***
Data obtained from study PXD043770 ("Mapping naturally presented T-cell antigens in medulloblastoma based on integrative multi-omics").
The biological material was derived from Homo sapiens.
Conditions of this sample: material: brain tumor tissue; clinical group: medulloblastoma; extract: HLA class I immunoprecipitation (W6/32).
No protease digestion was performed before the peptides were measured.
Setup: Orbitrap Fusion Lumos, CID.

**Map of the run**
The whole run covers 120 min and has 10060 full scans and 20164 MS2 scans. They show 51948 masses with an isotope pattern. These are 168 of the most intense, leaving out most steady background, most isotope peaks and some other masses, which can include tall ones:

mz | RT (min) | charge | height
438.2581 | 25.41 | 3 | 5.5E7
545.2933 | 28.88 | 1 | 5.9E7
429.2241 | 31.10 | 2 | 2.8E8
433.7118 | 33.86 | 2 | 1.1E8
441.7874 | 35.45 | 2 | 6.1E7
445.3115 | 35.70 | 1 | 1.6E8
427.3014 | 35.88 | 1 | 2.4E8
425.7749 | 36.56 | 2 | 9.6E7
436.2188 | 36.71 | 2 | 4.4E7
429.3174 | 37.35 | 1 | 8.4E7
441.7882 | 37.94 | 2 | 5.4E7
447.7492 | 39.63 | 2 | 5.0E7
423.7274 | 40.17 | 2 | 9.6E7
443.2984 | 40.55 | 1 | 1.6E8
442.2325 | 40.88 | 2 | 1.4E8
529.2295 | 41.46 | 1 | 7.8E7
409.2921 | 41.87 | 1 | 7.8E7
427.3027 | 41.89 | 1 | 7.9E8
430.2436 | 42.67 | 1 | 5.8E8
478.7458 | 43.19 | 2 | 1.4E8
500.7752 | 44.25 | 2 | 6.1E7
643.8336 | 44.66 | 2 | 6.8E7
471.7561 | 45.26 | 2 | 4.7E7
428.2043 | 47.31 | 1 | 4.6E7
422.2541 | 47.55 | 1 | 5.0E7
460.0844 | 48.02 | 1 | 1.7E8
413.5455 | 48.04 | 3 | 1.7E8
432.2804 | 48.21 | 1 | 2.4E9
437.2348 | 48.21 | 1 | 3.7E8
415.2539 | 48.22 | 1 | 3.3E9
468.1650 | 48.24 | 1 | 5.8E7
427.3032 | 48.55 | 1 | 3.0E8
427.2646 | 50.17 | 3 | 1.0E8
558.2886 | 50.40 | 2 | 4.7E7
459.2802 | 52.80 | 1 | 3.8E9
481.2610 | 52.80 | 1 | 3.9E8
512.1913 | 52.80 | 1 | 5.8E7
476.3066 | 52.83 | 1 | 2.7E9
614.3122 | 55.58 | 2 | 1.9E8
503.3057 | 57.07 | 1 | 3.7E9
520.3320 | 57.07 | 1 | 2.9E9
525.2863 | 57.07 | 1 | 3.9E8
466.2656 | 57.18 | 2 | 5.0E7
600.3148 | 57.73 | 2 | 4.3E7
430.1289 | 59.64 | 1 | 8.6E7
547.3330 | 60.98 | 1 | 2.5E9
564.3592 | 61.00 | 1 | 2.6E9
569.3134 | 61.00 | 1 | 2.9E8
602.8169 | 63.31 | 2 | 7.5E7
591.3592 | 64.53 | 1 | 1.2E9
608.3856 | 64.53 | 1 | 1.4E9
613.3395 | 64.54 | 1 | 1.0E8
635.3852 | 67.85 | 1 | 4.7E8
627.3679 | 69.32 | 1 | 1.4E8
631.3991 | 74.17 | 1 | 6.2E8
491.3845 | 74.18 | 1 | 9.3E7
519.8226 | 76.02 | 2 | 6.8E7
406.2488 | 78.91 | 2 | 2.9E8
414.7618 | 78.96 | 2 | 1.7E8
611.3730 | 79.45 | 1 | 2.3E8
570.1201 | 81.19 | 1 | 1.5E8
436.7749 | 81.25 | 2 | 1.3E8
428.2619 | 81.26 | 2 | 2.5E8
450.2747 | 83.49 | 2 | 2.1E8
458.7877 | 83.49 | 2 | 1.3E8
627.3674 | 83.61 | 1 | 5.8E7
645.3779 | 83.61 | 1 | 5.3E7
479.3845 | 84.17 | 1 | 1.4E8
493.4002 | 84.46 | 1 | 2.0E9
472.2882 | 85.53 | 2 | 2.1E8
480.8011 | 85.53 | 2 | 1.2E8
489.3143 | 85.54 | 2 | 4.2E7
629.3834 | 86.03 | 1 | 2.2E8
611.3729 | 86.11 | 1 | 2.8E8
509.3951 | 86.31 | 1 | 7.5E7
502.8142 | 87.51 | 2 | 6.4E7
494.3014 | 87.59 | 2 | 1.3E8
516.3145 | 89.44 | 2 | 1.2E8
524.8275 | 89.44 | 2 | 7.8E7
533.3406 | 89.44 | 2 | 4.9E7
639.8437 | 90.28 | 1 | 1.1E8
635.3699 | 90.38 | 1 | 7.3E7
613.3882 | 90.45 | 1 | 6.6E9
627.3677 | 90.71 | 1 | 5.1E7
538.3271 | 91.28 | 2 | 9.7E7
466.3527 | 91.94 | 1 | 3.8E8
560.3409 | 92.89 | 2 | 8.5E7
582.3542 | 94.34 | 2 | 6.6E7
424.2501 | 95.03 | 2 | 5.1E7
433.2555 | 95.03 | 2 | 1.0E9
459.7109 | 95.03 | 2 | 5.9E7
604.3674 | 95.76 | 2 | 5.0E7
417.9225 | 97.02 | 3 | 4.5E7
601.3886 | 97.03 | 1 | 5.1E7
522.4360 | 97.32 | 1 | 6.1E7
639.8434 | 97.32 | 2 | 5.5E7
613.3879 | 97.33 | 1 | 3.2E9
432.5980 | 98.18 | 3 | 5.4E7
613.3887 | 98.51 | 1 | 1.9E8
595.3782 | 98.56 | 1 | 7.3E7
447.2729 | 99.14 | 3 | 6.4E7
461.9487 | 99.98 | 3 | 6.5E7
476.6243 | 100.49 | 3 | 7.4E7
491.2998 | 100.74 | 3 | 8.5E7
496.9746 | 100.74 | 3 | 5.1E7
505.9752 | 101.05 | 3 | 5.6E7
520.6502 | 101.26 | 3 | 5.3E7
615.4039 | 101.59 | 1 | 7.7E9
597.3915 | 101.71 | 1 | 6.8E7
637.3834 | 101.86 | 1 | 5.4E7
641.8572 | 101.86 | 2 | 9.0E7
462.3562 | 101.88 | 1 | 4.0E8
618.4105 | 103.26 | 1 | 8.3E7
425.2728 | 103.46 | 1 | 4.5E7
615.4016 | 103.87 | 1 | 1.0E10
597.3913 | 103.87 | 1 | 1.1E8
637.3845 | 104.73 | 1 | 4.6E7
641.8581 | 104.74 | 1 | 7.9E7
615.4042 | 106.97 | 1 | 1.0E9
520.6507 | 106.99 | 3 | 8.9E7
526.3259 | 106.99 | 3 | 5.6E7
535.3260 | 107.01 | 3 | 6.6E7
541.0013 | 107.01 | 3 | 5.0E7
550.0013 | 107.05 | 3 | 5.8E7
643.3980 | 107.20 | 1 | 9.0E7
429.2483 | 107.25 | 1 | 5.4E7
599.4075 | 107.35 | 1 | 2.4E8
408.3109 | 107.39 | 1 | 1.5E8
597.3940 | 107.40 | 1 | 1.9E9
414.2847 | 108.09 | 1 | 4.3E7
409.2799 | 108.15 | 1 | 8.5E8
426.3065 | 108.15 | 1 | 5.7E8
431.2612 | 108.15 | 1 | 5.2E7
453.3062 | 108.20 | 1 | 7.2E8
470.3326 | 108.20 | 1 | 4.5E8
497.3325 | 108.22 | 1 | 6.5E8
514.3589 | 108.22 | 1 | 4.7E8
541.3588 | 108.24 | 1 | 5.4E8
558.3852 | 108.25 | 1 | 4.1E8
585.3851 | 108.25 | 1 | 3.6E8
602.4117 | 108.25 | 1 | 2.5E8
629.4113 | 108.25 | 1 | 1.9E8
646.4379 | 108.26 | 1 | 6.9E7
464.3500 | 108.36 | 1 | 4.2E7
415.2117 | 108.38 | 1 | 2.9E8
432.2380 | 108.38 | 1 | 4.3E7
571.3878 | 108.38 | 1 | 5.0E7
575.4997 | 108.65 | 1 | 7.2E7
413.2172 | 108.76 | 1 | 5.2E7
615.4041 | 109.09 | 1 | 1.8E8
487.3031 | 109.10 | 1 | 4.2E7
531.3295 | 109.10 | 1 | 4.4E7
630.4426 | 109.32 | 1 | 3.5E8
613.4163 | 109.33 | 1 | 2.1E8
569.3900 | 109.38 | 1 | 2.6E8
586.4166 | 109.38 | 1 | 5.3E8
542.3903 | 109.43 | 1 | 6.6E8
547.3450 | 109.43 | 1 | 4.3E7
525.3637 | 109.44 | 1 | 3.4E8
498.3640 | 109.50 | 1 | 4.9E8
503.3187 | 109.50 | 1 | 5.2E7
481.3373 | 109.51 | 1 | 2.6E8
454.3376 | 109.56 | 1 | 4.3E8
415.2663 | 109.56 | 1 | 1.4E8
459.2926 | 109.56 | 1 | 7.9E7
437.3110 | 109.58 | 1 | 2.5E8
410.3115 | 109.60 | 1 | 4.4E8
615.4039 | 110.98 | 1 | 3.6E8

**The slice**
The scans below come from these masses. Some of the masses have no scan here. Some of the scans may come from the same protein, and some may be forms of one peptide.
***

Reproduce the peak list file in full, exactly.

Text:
Data obtained from study PXD043770 ("Mapping naturally presented T-cell antigens in medulloblastoma based on integrative multi-omics").
The biological material was derived from Homo sapiens.
Conditions of this sample: material: brain tumor tissue; clinical group: medulloblastoma; extract: HLA class I immunoprecipitation (W6/32).
No protease digestion was performed before the peptides were measured.
Setup: Orbitrap Fusion Lumos, CID.

**Map of the run**
The whole run covers 120 min and has 10060 full scans and 20164 MS2 scans. They show 51948 masses with an isotope pattern. These are 168 of the most intense, leaving out most steady background, most isotope peaks and some other masses, which can include tall ones:

mz | RT (min) | charge | height
438.2581 | 25.41 | 3 | 5.5E7
545.2933 | 28.88 | 1 | 5.9E7
429.2241 | 31.10 | 2 | 2.8E8
433.7118 | 33.86 | 2 | 1.1E8
441.7874 | 35.45 | 2 | 6.1E7
445.3115 | 35.70 | 1 | 1.6E8
427.3014 | 35.88 | 1 | 2.4E8
425.7749 | 36.56 | 2 | 9.6E7
436.2188 | 36.71 | 2 | 4.4E7
429.3174 | 37.35 | 1 | 8.4E7
441.7882 | 37.94 | 2 | 5.4E7
447.7492 | 39.63 | 2 | 5.0E7
423.7274 | 40.17 | 2 | 9.6E7
443.2984 | 40.55 | 1 | 1.6E8
442.2325 | 40.88 | 2 | 1.4E8
529.2295 | 41.46 | 1 | 7.8E7
409.2921 | 41.87 | 1 | 7.8E7
427.3027 | 41.89 | 1 | 7.9E8
430.2436 | 42.67 | 1 | 5.8E8
478.7458 | 43.19 | 2 | 1.4E8
500.7752 | 44.25 | 2 | 6.1E7
643.8336 | 44.66 | 2 | 6.8E7
471.7561 | 45.26 | 2 | 4.7E7
428.2043 | 47.31 | 1 | 4.6E7
422.2541 | 47.55 | 1 | 5.0E7
460.0844 | 48.02 | 1 | 1.7E8
413.5455 | 48.04 | 3 | 1.7E8
432.2804 | 48.21 | 1 | 2.4E9
437.2348 | 48.21 | 1 | 3.7E8
415.2539 | 48.22 | 1 | 3.3E9
468.1650 | 48.24 | 1 | 5.8E7
427.3032 | 48.55 | 1 | 3.0E8
427.2646 | 50.17 | 3 | 1.0E8
558.2886 | 50.40 | 2 | 4.7E7
459.2802 | 52.80 | 1 | 3.8E9
481.2610 | 52.80 | 1 | 3.9E8
512.1913 | 52.80 | 1 | 5.8E7
476.3066 | 52.83 | 1 | 2.7E9
614.3122 | 55.58 | 2 | 1.9E8
503.3057 | 57.07 | 1 | 3.7E9
520.3320 | 57.07 | 1 | 2.9E9
525.2863 | 57.07 | 1 | 3.9E8
466.2656 | 57.18 | 2 | 5.0E7
600.3148 | 57.73 | 2 | 4.3E7
430.1289 | 59.64 | 1 | 8.6E7
547.3330 | 60.98 | 1 | 2.5E9
564.3592 | 61.00 | 1 | 2.6E9
569.3134 | 61.00 | 1 | 2.9E8
602.8169 | 63.31 | 2 | 7.5E7
591.3592 | 64.53 | 1 | 1.2E9
608.3856 | 64.53 | 1 | 1.4E9
613.3395 | 64.54 | 1 | 1.0E8
635.3852 | 67.85 | 1 | 4.7E8
627.3679 | 69.32 | 1 | 1.4E8
631.3991 | 74.17 | 1 | 6.2E8
491.3845 | 74.18 | 1 | 9.3E7
519.8226 | 76.02 | 2 | 6.8E7
406.2488 | 78.91 | 2 | 2.9E8
414.7618 | 78.96 | 2 | 1.7E8
611.3730 | 79.45 | 1 | 2.3E8
570.1201 | 81.19 | 1 | 1.5E8
436.7749 | 81.25 | 2 | 1.3E8
428.2619 | 81.26 | 2 | 2.5E8
450.2747 | 83.49 | 2 | 2.1E8
458.7877 | 83.49 | 2 | 1.3E8
627.3674 | 83.61 | 1 | 5.8E7
645.3779 | 83.61 | 1 | 5.3E7
479.3845 | 84.17 | 1 | 1.4E8
493.4002 | 84.46 | 1 | 2.0E9
472.2882 | 85.53 | 2 | 2.1E8
480.8011 | 85.53 | 2 | 1.2E8
489.3143 | 85.54 | 2 | 4.2E7
629.3834 | 86.03 | 1 | 2.2E8
611.3729 | 86.11 | 1 | 2.8E8
509.3951 | 86.31 | 1 | 7.5E7
502.8142 | 87.51 | 2 | 6.4E7
494.3014 | 87.59 | 2 | 1.3E8
516.3145 | 89.44 | 2 | 1.2E8
524.8275 | 89.44 | 2 | 7.8E7
533.3406 | 89.44 | 2 | 4.9E7
639.8437 | 90.28 | 1 | 1.1E8
635.3699 | 90.38 | 1 | 7.3E7
613.3882 | 90.45 | 1 | 6.6E9
627.3677 | 90.71 | 1 | 5.1E7
538.3271 | 91.28 | 2 | 9.7E7
466.3527 | 91.94 | 1 | 3.8E8
560.3409 | 92.89 | 2 | 8.5E7
582.3542 | 94.34 | 2 | 6.6E7
424.2501 | 95.03 | 2 | 5.1E7
433.2555 | 95.03 | 2 | 1.0E9
459.7109 | 95.03 | 2 | 5.9E7
604.3674 | 95.76 | 2 | 5.0E7
417.9225 | 97.02 | 3 | 4.5E7
601.3886 | 97.03 | 1 | 5.1E7
522.4360 | 97.32 | 1 | 6.1E7
639.8434 | 97.32 | 2 | 5.5E7
613.3879 | 97.33 | 1 | 3.2E9
432.5980 | 98.18 | 3 | 5.4E7
613.3887 | 98.51 | 1 | 1.9E8
595.3782 | 98.56 | 1 | 7.3E7
447.2729 | 99.14 | 3 | 6.4E7
461.9487 | 99.98 | 3 | 6.5E7
476.6243 | 100.49 | 3 | 7.4E7
491.2998 | 100.74 | 3 | 8.5E7
496.9746 | 100.74 | 3 | 5.1E7
505.9752 | 101.05 | 3 | 5.6E7
520.6502 | 101.26 | 3 | 5.3E7
615.4039 | 101.59 | 1 | 7.7E9
597.3915 | 101.71 | 1 | 6.8E7
637.3834 | 101.86 | 1 | 5.4E7
641.8572 | 101.86 | 2 | 9.0E7
462.3562 | 101.88 | 1 | 4.0E8
618.4105 | 103.26 | 1 | 8.3E7
425.2728 | 103.46 | 1 | 4.5E7
615.4016 | 103.87 | 1 | 1.0E10
597.3913 | 103.87 | 1 | 1.1E8
637.3845 | 104.73 | 1 | 4.6E7
641.8581 | 104.74 | 1 | 7.9E7
615.4042 | 106.97 | 1 | 1.0E9
520.6507 | 106.99 | 3 | 8.9E7
526.3259 | 106.99 | 3 | 5.6E7
535.3260 | 107.01 | 3 | 6.6E7
541.0013 | 107.01 | 3 | 5.0E7
550.0013 | 107.05 | 3 | 5.8E7
643.3980 | 107.20 | 1 | 9.0E7
429.2483 | 107.25 | 1 | 5.4E7
599.4075 | 107.35 | 1 | 2.4E8
408.3109 | 107.39 | 1 | 1.5E8
597.3940 | 107.40 | 1 | 1.9E9
414.2847 | 108.09 | 1 | 4.3E7
409.2799 | 108.15 | 1 | 8.5E8
426.3065 | 108.15 | 1 | 5.7E8
431.2612 | 108.15 | 1 | 5.2E7
453.3062 | 108.20 | 1 | 7.2E8
470.3326 | 108.20 | 1 | 4.5E8
497.3325 | 108.22 | 1 | 6.5E8
514.3589 | 108.22 | 1 | 4.7E8
541.3588 | 108.24 | 1 | 5.4E8
558.3852 | 108.25 | 1 | 4.1E8
585.3851 | 108.25 | 1 | 3.6E8
602.4117 | 108.25 | 1 | 2.5E8
629.4113 | 108.25 | 1 | 1.9E8
646.4379 | 108.26 | 1 | 6.9E7
464.3500 | 108.36 | 1 | 4.2E7
415.2117 | 108.38 | 1 | 2.9E8
432.2380 | 108.38 | 1 | 4.3E7
571.3878 | 108.38 | 1 | 5.0E7
575.4997 | 108.65 | 1 | 7.2E7
413.2172 | 108.76 | 1 | 5.2E7
615.4041 | 109.09 | 1 | 1.8E8
487.3031 | 109.10 | 1 | 4.2E7
531.3295 | 109.10 | 1 | 4.4E7
630.4426 | 109.32 | 1 | 3.5E8
613.4163 | 109.33 | 1 | 2.1E8
569.3900 | 109.38 | 1 | 2.6E8
586.4166 | 109.38 | 1 | 5.3E8
542.3903 | 109.43 | 1 | 6.6E8
547.3450 | 109.43 | 1 | 4.3E7
525.3637 | 109.44 | 1 | 3.4E8
498.3640 | 109.50 | 1 | 4.9E8
503.3187 | 109.50 | 1 | 5.2E7
481.3373 | 109.51 | 1 | 2.6E8
454.3376 | 109.56 | 1 | 4.3E8
415.2663 | 109.56 | 1 | 1.4E8
459.2926 | 109.56 | 1 | 7.9E7
437.3110 | 109.58 | 1 | 2.5E8
410.3115 | 109.60 | 1 | 4.4E8
615.4039 | 110.98 | 1 | 3.6E8

**The slice**
The scans below come from these masses. Some of the masses have no scan here. Some of the scans may come from the same protein, and some may be forms of one peptide.